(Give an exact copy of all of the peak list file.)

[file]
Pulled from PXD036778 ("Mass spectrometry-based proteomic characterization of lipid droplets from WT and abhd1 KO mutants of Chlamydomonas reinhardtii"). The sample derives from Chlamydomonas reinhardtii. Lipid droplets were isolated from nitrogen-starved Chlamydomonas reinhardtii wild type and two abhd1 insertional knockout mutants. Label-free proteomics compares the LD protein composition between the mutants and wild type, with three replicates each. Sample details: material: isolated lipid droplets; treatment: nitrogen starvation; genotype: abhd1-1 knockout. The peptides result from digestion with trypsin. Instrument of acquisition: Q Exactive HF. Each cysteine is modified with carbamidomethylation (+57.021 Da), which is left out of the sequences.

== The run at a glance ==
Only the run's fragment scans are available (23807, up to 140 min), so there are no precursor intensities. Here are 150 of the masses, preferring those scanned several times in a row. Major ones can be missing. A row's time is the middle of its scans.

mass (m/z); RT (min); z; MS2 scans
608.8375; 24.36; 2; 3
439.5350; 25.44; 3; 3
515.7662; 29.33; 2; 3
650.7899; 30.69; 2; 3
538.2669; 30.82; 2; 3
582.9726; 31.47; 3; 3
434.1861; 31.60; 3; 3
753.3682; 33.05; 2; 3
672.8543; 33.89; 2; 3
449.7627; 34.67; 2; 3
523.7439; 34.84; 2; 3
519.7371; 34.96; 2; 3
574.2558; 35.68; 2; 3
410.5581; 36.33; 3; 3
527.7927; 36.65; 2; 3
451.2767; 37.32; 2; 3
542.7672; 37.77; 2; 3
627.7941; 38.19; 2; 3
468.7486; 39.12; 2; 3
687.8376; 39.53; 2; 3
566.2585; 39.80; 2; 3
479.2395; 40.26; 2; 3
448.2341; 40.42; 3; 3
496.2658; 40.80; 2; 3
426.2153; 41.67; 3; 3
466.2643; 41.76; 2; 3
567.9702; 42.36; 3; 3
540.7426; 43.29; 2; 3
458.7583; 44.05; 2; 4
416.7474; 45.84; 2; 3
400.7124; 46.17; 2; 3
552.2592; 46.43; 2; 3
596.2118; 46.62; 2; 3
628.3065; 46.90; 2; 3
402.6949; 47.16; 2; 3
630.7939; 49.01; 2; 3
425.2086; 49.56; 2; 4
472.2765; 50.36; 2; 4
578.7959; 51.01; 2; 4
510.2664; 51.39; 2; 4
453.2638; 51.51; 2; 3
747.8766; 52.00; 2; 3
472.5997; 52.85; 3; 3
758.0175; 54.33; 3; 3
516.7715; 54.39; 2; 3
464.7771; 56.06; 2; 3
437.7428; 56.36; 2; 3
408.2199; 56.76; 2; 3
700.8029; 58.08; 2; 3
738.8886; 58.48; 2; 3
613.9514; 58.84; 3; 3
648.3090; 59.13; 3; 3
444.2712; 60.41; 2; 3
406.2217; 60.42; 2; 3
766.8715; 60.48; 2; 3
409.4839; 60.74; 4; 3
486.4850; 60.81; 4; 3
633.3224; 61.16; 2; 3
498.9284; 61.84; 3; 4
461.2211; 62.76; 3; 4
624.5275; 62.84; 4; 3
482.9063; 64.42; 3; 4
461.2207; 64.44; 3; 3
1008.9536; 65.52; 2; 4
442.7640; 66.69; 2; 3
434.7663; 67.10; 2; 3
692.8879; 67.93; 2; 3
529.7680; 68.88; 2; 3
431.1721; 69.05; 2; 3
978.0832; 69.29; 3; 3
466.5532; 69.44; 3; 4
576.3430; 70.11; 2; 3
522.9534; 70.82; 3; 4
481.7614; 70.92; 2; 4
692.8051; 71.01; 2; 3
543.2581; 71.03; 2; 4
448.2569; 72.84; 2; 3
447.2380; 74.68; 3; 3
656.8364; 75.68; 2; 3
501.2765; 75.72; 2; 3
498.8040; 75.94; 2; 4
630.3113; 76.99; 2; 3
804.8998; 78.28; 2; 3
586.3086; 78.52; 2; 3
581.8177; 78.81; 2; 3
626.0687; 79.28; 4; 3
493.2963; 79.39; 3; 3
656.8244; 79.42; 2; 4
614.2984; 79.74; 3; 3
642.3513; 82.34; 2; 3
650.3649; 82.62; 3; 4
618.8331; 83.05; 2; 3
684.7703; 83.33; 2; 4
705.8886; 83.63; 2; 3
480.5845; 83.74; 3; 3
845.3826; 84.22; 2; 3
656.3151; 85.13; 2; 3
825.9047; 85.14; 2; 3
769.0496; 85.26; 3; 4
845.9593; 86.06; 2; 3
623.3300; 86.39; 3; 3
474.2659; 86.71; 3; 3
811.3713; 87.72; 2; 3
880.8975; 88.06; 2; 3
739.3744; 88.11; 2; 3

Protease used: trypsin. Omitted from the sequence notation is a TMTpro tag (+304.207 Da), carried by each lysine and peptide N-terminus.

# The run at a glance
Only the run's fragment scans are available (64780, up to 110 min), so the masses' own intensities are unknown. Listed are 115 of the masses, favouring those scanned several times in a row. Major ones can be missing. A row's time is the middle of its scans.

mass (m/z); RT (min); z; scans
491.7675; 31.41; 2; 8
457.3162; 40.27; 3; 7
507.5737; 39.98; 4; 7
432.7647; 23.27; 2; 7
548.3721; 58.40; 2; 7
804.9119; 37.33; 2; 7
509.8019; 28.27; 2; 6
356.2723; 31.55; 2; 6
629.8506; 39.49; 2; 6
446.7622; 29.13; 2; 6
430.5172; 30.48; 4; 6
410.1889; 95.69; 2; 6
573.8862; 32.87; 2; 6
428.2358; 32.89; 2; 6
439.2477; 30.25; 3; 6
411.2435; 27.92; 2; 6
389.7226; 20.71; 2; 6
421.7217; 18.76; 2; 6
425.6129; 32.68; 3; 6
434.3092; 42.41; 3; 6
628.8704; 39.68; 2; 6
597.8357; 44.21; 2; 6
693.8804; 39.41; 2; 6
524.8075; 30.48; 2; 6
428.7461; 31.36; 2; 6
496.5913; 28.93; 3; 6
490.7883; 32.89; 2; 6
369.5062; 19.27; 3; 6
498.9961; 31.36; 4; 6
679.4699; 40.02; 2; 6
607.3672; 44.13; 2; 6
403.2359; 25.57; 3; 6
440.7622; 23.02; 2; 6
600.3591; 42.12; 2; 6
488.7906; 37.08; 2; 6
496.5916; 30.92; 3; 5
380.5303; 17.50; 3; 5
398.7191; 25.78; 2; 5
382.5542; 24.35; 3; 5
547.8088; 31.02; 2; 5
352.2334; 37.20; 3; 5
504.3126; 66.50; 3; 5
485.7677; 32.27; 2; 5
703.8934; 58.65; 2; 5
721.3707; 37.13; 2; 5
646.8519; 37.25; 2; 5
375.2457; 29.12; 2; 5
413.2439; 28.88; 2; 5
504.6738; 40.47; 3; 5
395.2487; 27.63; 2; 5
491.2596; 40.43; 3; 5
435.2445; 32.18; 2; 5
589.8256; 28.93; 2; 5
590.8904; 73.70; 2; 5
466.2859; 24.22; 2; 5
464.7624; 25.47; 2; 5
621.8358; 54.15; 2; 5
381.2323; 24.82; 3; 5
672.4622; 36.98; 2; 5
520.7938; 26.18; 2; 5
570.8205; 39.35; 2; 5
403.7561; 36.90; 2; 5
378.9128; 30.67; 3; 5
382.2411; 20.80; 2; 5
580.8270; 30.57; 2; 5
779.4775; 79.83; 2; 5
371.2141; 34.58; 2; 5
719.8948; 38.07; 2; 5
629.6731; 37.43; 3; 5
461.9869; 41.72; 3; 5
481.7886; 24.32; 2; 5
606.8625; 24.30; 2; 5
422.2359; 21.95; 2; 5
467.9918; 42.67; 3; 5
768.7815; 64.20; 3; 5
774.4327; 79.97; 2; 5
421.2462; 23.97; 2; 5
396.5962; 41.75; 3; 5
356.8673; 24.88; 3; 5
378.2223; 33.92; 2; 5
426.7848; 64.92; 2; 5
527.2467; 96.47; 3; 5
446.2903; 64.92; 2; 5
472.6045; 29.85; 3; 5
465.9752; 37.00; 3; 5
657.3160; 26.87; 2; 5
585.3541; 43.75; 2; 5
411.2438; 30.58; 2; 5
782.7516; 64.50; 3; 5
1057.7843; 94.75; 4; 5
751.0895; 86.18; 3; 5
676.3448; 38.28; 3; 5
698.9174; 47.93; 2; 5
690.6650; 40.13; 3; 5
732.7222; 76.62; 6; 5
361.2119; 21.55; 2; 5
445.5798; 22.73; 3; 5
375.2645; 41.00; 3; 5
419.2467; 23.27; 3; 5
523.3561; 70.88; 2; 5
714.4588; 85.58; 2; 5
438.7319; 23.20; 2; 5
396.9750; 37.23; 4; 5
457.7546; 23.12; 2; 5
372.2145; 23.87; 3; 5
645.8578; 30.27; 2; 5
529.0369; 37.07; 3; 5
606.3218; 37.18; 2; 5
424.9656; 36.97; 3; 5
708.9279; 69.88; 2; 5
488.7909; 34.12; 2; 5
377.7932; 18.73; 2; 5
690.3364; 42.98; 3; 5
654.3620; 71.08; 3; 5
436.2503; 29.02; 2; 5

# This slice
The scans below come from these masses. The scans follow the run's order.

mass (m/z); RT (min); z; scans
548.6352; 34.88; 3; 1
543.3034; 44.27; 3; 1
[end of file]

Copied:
Pulled from PXD036778 ("Mass spectrometry-based proteomic characterization of lipid droplets from WT and abhd1 KO mutants of Chlamydomonas reinhardtii"). The sample derives from Chlamydomonas reinhardtii. Lipid droplets were isolated from nitrogen-starved Chlamydomonas reinhardtii wild type and two abhd1 insertional knockout mutants. Label-free proteomics compares the LD protein composition between the mutants and wild type, with three replicates each. Sample details: material: isolated lipid droplets; treatment: nitrogen starvation; genotype: abhd1-1 knockout. The peptides result from digestion with trypsin. Instrument of acquisition: Q Exactive HF. Each cysteine is modified with carbamidomethylation (+57.021 Da), which is left out of the sequences.

== The run at a glance ==
Only the run's fragment scans are available (23807, up to 140 min), so there are no precursor intensities. Here are 150 of the masses, preferring those scanned several times in a row. Major ones can be missing. A row's time is the middle of its scans.

mass (m/z); RT (min); z; MS2 scans
608.8375; 24.36; 2; 3
439.5350; 25.44; 3; 3
515.7662; 29.33; 2; 3
650.7899; 30.69; 2; 3
538.2669; 30.82; 2; 3
582.9726; 31.47; 3; 3
434.1861; 31.60; 3; 3
753.3682; 33.05; 2; 3
672.8543; 33.89; 2; 3
449.7627; 34.67; 2; 3
523.7439; 34.84; 2; 3
519.7371; 34.96; 2; 3
574.2558; 35.68; 2; 3
410.5581; 36.33; 3; 3
527.7927; 36.65; 2; 3
451.2767; 37.32; 2; 3
542.7672; 37.77; 2; 3
627.7941; 38.19; 2; 3
468.7486; 39.12; 2; 3
687.8376; 39.53; 2; 3
566.2585; 39.80; 2; 3
479.2395; 40.26; 2; 3
448.2341; 40.42; 3; 3
496.2658; 40.80; 2; 3
426.2153; 41.67; 3; 3
466.2643; 41.76; 2; 3
567.9702; 42.36; 3; 3
540.7426; 43.29; 2; 3
458.7583; 44.05; 2; 4
416.7474; 45.84; 2; 3
400.7124; 46.17; 2; 3
552.2592; 46.43; 2; 3
596.2118; 46.62; 2; 3
628.3065; 46.90; 2; 3
402.6949; 47.16; 2; 3
630.7939; 49.01; 2; 3
425.2086; 49.56; 2; 4
472.2765; 50.36; 2; 4
578.7959; 51.01; 2; 4
510.2664; 51.39; 2; 4
453.2638; 51.51; 2; 3
747.8766; 52.00; 2; 3
472.5997; 52.85; 3; 3
758.0175; 54.33; 3; 3
516.7715; 54.39; 2; 3
464.7771; 56.06; 2; 3
437.7428; 56.36; 2; 3
408.2199; 56.76; 2; 3
700.8029; 58.08; 2; 3
738.8886; 58.48; 2; 3
613.9514; 58.84; 3; 3
648.3090; 59.13; 3; 3
444.2712; 60.41; 2; 3
406.2217; 60.42; 2; 3
766.8715; 60.48; 2; 3
409.4839; 60.74; 4; 3
486.4850; 60.81; 4; 3
633.3224; 61.16; 2; 3
498.9284; 61.84; 3; 4
461.2211; 62.76; 3; 4
624.5275; 62.84; 4; 3
482.9063; 64.42; 3; 4
461.2207; 64.44; 3; 3
1008.9536; 65.52; 2; 4
442.7640; 66.69; 2; 3
434.7663; 67.10; 2; 3
692.8879; 67.93; 2; 3
529.7680; 68.88; 2; 3
431.1721; 69.05; 2; 3
978.0832; 69.29; 3; 3
466.5532; 69.44; 3; 4
576.3430; 70.11; 2; 3
522.9534; 70.82; 3; 4
481.7614; 70.92; 2; 4
692.8051; 71.01; 2; 3
543.2581; 71.03; 2; 4
448.2569; 72.84; 2; 3
447.2380; 74.68; 3; 3
656.8364; 75.68; 2; 3
501.2765; 75.72; 2; 3
498.8040; 75.94; 2; 4
630.3113; 76.99; 2; 3
804.8998; 78.28; 2; 3
586.3086; 78.52; 2; 3
581.8177; 78.81; 2; 3
626.0687; 79.28; 4; 3
493.2963; 79.39; 3; 3
656.8244; 79.42; 2; 4
614.2984; 79.74; 3; 3
642.3513; 82.34; 2; 3
650.3649; 82.62; 3; 4
618.8331; 83.05; 2; 3
684.7703; 83.33; 2; 4
705.8886; 83.63; 2; 3
480.5845; 83.74; 3; 3
845.3826; 84.22; 2; 3
656.3151; 85.13; 2; 3
825.9047; 85.14; 2; 3
769.0496; 85.26; 3; 4
845.9593; 86.06; 2; 3
623.3300; 86.39; 3; 3
474.2659; 86.71; 3; 3
811.3713; 87.72; 2; 3
880.8975; 88.06; 2; 3
739.3744; 88.11; 2; 3

Protease used: trypsin. Omitted from the sequence notation is a TMTpro tag (+304.207 Da), carried by each lysine and peptide N-terminus.

# The run at a glance
Only the run's fragment scans are available (64780, up to 110 min), so the masses' own intensities are unknown. Listed are 115 of the masses, favouring those scanned several times in a row. Major ones can be missing. A row's time is the middle of its scans.

mass (m/z); RT (min); z; scans
491.7675; 31.41; 2; 8
457.3162; 40.27; 3; 7
507.5737; 39.98; 4; 7
432.7647; 23.27; 2; 7
548.3721; 58.40; 2; 7
804.9119; 37.33; 2; 7
509.8019; 28.27; 2; 6
356.2723; 31.55; 2; 6
629.8506; 39.49; 2; 6
446.7622; 29.13; 2; 6
430.5172; 30.48; 4; 6
410.1889; 95.69; 2; 6
573.8862; 32.87; 2; 6
428.2358; 32.89; 2; 6
439.2477; 30.25; 3; 6
411.2435; 27.92; 2; 6
389.7226; 20.71; 2; 6
421.7217; 18.76; 2; 6
425.6129; 32.68; 3; 6
434.3092; 42.41; 3; 6
628.8704; 39.68; 2; 6
597.8357; 44.21; 2; 6
693.8804; 39.41; 2; 6
524.8075; 30.48; 2; 6
428.7461; 31.36; 2; 6
496.5913; 28.93; 3; 6
490.7883; 32.89; 2; 6
369.5062; 19.27; 3; 6
498.9961; 31.36; 4; 6
679.4699; 40.02; 2; 6
607.3672; 44.13; 2; 6
403.2359; 25.57; 3; 6
440.7622; 23.02; 2; 6
600.3591; 42.12; 2; 6
488.7906; 37.08; 2; 6
496.5916; 30.92; 3; 5
380.5303; 17.50; 3; 5
398.7191; 25.78; 2; 5
382.5542; 24.35; 3; 5
547.8088; 31.02; 2; 5
352.2334; 37.20; 3; 5
504.3126; 66.50; 3; 5
485.7677; 32.27; 2; 5
703.8934; 58.65; 2; 5
721.3707; 37.13; 2; 5
646.8519; 37.25; 2; 5
375.2457; 29.12; 2; 5
413.2439; 28.88; 2; 5
504.6738; 40.47; 3; 5
395.2487; 27.63; 2; 5
491.2596; 40.43; 3; 5
435.2445; 32.18; 2; 5
589.8256; 28.93; 2; 5
590.8904; 73.70; 2; 5
466.2859; 24.22; 2; 5
464.7624; 25.47; 2; 5
621.8358; 54.15; 2; 5
381.2323; 24.82; 3; 5
672.4622; 36.98; 2; 5
520.7938; 26.18; 2; 5
570.8205; 39.35; 2; 5
403.7561; 36.90; 2; 5
378.9128; 30.67; 3; 5
382.2411; 20.80; 2; 5
580.8270; 30.57; 2; 5
779.4775; 79.83; 2; 5
371.2141; 34.58; 2; 5
719.8948; 38.07; 2; 5
629.6731; 37.43; 3; 5
461.9869; 41.72; 3; 5
481.7886; 24.32; 2; 5
606.8625; 24.30; 2; 5
422.2359; 21.95; 2; 5
467.9918; 42.67; 3; 5
768.7815; 64.20; 3; 5
774.4327; 79.97; 2; 5
421.2462; 23.97; 2; 5
396.5962; 41.75; 3; 5
356.8673; 24.88; 3; 5
378.2223; 33.92; 2; 5
426.7848; 64.92; 2; 5
527.2467; 96.47; 3; 5
446.2903; 64.92; 2; 5
472.6045; 29.85; 3; 5
465.9752; 37.00; 3; 5
657.3160; 26.87; 2; 5
585.3541; 43.75; 2; 5
411.2438; 30.58; 2; 5
782.7516; 64.50; 3; 5
1057.7843; 94.75; 4; 5
751.0895; 86.18; 3; 5
676.3448; 38.28; 3; 5
698.9174; 47.93; 2; 5
690.6650; 40.13; 3; 5
732.7222; 76.62; 6; 5
361.2119; 21.55; 2; 5
445.5798; 22.73; 3; 5
375.2645; 41.00; 3; 5
419.2467; 23.27; 3; 5
523.3561; 70.88; 2; 5
714.4588; 85.58; 2; 5
438.7319; 23.20; 2; 5
396.9750; 37.23; 4; 5
457.7546; 23.12; 2; 5
372.2145; 23.87; 3; 5
645.8578; 30.27; 2; 5
529.0369; 37.07; 3; 5
606.3218; 37.18; 2; 5
424.9656; 36.97; 3; 5
708.9279; 69.88; 2; 5
488.7909; 34.12; 2; 5
377.7932; 18.73; 2; 5
690.3364; 42.98; 3; 5
654.3620; 71.08; 3; 5
436.2503; 29.02; 2; 5

# This slice
The scans below come from these masses. The scans follow the run's order.

mass (m/z); RT (min); z; scans
548.6352; 34.88; 3; 1
543.3034; 44.27; 3; 1